My question and I think Matt’s point here (correct me if I’m wrong) is that they must be the same size or pretty damn close if you don’t want to risk inflation since any debt that is eliminated that is not counteracted by increased reserves is essentially monetized. Since required reserves are currently 80 billion with the RR being 10% there is no RR in the scope of current policy that would ever come close to soaking up the current 1.6 trillion excess in the system. This means Baker’s proposal either requires a drastic redefinition of required reserves (which he doesn’t mention) or a ton of the debt has to be monetized if we are to destroy all 1.6 trillion of the bonds (the more you do of this the riskier it is).

    If you don’t drastically redefine the RR and don’t want to monetize a significant amount of the debt then you are unable to destroy anything more than peanuts of the current excess.

    • Thanks, Paul. This is the essence of my argument, though I am long-winded in my response to Matias because I think that conventional terms like “monetization” are a little ambiguous.

      Basically, if we put a lot of money into the system, then the liquidity premium will fall to zero and we’ll have IOR% = FFR% = T-bill% (approximately). In this world, there is no benefit from having debt in the form of “money” rather than bonds; they pay the same rate.

      The exact level of IOR and FFR is not so clear—we only know that they’ll be (almost) equal. Under conventional, pre-IOR policy, we’d be forced to have FFR = 0%, which would almost surely be inflationary. I think it is more plausible to assume, however, that the Fed will continue to move the Fed Funds Rate to achieve its monetary policy goals in the same way as before, and adjust the IOR as necessary to do so.

  7. Hi Paul. That’s what I implied, that Matt argues that both have to be the same size because of the need to control inflation. I think that Dean (have not discussed it with him) is not concerned with inflation, or at least not to the point that he would believe that reserve requirements would have to increase nearly that much. I wrote more here if you are interested http://nakedkeynesianism.blogspot.com/2011/07/debt-ceiling-limit-dean-baker-vs-matt.html

  8. axiom

    One complication is that it forces the Fed into a negative capital position.

    That’s how its balance sheet balances.

    Which it must, if it remains a stand-alone institution.

  9. Paul

    I think the real problem is that Baker doesn’t really make it clear what his views are with regards to monetization vs actually having to soak up the total amount of excess reserves. He either thinks simply increasing the RR on deposits is sufficient (which it is not) or he doesn’t want to fully develop the idea (i.e. admitting he is either expanding the RR to apply to more than deposits or monetizing the debt) to make the proposal seem less radical. Even in his followup to Mankiw he still only mentions reserves on deposits and does not mention monetization. His example of doubling the RR for twice as many reserves is irrelevant given that excess reserves are practically 20 times what required reserves are and the RR cannot be increased by 20 times. Again if he believes monetizing a significant portion of the debt is not a problem then he needs to come out and say so. If he believes that we need to be able to soak up all of the excess then he needs to explain what kind of reserve requirement would actually be capable of doing it, but he cannot accurately claim that we can have our cake and eat it too (i.e. not monetize any debt, destroy all the bonds and only have to slightly fiddle with the RR on deposits). Matt’s original post I think is based on the assumption that Baker is unaware he would have to make such a choice, but unless he gets more specific we can’t know the answer to that question. Perhaps there is another explanation, but I don’t see it.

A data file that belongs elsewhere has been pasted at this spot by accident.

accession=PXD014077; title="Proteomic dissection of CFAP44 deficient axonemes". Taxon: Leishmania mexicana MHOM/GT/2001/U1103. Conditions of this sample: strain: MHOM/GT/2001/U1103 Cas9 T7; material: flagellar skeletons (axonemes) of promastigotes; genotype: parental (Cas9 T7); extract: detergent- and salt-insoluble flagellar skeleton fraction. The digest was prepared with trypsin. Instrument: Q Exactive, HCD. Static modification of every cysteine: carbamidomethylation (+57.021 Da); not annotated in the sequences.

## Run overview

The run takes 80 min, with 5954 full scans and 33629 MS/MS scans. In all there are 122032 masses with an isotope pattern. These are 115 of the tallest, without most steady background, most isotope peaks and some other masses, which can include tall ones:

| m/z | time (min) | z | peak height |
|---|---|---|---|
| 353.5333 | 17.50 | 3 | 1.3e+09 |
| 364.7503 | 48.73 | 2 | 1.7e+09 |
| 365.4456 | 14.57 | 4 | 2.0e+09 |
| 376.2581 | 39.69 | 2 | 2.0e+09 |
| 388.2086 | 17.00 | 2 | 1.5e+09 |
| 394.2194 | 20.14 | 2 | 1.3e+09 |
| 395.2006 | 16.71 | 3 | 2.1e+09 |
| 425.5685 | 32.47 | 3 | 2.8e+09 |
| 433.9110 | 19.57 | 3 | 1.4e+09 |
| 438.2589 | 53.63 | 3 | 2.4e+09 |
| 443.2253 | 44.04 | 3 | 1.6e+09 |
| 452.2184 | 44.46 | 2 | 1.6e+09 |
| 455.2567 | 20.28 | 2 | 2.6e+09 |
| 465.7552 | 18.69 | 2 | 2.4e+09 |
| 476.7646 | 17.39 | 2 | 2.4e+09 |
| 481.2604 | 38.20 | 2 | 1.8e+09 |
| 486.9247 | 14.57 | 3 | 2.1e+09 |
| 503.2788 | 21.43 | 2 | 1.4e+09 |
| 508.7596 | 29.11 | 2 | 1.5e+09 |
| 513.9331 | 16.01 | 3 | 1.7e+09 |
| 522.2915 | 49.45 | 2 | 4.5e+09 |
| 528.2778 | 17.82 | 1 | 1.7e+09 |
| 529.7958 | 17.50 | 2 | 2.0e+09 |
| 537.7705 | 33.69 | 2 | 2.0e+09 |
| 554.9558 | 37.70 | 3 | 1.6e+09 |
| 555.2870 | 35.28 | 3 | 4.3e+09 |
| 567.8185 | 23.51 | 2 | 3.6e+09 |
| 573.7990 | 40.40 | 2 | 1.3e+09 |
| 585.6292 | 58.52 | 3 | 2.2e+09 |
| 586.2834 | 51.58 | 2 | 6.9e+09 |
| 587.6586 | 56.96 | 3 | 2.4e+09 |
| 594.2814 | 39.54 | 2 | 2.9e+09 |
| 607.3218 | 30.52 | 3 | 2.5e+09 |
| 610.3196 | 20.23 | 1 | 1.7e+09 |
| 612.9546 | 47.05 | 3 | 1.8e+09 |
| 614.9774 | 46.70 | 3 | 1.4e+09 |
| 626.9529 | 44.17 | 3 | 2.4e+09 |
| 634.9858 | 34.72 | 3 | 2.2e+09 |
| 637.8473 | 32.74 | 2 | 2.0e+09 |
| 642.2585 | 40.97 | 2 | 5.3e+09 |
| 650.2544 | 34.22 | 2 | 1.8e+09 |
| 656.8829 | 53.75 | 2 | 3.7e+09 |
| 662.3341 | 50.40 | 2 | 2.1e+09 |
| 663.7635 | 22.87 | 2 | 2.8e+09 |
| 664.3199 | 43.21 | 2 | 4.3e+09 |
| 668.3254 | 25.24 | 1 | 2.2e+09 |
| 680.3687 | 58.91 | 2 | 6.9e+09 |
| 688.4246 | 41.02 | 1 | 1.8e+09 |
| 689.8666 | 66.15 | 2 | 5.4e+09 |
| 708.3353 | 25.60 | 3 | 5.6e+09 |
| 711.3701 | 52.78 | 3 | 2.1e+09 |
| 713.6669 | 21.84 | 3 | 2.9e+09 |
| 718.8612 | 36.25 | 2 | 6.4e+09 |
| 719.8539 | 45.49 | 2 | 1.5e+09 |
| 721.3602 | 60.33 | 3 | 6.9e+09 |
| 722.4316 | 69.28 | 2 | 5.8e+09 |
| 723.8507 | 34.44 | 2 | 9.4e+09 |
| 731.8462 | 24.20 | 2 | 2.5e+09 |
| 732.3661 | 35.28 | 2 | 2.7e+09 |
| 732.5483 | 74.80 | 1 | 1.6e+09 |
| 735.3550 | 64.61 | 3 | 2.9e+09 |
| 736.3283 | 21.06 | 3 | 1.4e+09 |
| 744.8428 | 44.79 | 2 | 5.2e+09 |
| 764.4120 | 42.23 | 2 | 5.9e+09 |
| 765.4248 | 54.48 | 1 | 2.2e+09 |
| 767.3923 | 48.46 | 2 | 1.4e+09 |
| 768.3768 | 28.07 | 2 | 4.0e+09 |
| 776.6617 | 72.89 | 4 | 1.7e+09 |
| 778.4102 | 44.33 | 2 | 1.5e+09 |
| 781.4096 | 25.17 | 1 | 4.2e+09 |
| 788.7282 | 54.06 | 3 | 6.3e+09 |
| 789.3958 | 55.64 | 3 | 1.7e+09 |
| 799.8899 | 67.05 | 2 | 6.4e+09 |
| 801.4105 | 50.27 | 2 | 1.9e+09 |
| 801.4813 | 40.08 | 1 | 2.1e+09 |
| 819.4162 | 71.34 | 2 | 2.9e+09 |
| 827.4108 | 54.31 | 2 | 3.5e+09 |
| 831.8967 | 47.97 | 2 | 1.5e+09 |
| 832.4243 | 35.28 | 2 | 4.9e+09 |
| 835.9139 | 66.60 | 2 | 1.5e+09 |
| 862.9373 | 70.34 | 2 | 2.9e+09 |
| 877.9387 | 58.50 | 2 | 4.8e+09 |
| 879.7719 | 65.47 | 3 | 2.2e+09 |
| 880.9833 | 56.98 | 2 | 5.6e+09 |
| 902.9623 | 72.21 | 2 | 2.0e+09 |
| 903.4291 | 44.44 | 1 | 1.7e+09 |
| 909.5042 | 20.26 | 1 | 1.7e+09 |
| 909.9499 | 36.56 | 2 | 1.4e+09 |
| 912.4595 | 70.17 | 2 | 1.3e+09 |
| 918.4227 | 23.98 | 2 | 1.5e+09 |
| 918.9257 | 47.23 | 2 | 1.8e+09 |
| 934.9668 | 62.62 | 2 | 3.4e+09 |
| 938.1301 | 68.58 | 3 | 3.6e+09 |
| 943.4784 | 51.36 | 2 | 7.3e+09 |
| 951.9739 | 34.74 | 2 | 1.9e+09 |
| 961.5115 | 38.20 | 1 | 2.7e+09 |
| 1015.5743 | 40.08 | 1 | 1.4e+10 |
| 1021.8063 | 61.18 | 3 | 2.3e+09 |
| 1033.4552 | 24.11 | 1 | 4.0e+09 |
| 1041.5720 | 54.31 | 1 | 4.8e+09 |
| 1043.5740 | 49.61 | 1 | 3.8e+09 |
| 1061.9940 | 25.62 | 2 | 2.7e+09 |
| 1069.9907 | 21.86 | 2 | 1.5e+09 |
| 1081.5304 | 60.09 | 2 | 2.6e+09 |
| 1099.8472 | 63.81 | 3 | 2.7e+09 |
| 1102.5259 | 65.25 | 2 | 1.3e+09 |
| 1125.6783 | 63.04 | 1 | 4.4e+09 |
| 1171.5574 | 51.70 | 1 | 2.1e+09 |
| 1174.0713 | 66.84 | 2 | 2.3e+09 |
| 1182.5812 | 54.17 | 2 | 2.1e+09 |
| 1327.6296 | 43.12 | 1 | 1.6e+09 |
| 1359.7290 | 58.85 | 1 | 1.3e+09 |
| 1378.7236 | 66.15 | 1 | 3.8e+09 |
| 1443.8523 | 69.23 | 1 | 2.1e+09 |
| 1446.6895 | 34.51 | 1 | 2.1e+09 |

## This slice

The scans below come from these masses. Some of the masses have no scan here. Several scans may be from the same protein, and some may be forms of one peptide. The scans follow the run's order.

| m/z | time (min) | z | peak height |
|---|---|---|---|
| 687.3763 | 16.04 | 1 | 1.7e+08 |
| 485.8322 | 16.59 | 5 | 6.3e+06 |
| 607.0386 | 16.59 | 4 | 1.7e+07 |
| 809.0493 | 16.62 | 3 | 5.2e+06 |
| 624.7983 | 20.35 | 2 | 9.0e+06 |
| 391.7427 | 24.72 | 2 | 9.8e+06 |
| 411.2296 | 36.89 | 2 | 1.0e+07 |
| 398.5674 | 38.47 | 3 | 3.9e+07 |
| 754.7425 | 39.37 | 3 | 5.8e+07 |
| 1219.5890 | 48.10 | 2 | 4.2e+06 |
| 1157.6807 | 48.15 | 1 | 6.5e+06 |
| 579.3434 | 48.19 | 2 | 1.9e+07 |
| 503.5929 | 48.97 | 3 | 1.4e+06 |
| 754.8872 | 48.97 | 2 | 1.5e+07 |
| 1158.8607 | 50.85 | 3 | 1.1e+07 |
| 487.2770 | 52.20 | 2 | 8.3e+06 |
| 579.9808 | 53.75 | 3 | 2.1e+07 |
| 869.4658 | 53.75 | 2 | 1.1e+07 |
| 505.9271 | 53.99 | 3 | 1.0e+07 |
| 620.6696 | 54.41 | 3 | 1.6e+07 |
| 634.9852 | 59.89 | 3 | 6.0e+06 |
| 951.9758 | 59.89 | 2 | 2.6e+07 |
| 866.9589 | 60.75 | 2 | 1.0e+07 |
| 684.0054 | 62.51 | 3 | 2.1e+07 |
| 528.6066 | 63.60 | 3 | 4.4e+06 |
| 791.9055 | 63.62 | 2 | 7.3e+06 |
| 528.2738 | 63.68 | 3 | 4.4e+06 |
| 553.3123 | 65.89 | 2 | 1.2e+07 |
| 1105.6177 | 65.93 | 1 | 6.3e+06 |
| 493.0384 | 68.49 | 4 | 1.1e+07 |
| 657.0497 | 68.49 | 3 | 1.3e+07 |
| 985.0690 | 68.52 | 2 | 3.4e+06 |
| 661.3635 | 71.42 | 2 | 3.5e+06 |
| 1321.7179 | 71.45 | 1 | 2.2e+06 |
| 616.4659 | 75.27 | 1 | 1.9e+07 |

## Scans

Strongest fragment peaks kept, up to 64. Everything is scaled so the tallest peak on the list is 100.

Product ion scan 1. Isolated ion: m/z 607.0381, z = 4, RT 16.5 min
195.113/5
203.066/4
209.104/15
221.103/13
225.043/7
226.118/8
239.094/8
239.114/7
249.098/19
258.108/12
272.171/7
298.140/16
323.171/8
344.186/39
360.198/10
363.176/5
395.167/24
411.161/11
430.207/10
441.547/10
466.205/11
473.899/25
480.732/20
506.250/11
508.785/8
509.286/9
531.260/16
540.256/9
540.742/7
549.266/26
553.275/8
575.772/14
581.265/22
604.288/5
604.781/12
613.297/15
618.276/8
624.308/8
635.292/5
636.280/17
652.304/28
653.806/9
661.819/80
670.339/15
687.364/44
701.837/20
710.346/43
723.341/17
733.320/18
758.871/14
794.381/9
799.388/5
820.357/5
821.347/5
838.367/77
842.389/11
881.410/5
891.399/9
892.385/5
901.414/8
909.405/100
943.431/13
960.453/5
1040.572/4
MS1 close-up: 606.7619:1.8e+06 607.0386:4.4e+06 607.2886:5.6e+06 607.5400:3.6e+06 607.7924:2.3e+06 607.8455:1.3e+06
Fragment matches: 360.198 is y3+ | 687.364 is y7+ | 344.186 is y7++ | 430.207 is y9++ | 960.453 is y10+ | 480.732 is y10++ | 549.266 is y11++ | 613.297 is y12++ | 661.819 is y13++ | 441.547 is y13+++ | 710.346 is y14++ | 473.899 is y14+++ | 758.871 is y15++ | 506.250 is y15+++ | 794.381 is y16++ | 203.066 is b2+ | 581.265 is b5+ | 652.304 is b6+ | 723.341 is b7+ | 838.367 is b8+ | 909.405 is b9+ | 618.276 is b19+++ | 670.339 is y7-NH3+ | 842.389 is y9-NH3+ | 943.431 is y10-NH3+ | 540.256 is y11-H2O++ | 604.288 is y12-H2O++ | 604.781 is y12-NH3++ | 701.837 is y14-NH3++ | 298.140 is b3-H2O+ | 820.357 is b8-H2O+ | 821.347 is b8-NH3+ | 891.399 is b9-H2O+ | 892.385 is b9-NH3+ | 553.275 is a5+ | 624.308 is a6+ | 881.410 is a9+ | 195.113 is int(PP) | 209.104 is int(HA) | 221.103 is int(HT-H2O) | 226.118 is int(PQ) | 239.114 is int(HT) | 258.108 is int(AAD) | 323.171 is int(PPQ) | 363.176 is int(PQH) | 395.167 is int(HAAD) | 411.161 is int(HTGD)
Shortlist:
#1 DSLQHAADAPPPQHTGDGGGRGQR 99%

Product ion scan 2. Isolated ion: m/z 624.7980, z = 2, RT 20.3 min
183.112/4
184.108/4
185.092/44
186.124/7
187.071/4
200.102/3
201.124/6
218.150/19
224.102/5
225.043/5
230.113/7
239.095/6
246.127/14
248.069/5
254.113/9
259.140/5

10. vimothy

    Hi Matt,

    I like Mankiw’s exam question. But I’m a bit confused by it—part 1, at least. Surely there are always winners and losers.

    It seems to me that an equivalent question would be: Suppose the govt stops issuing debt; who loses? Or, suppose the govt funds its net spending by having the central bank buy all of its newly issued bonds, Weimar-style; who loses?

    I’m pretty sure that the correct answer is not “no one”. On the other hand, I am not at Harvard so perhaps I am used to a lower standard of exam question. Am I missing some subtle point of theory?

    If the govt does not in fact spend the cash it acquired via this “accounting gimmick”—perhaps it is buried under the White House lawn, or used to wallpaper the Fed—then I can agree that it is indeed no more than an accounting gimmick. On the other hand, if spend it does, then it follows that real resources have been transferred as a result and that the policy has some definite consequences for the economy and its participants.

    But perhaps my assumption that the govt spends the funds it has so acquired is unwarranted and not made by Mankiw. Or perhaps there is something else. What say you?

    • vimothy

      Obviously I’m assuming here that the Fed wasn’t going to hold the bonds to maturity anyway. I agree that there’s no difference between the Fed shredding the bonds today and the Fed holding the bonds to maturity and then handing the principal and interest back to the Treasury.

  11. Pingback: The reserve requirement | princetonseoul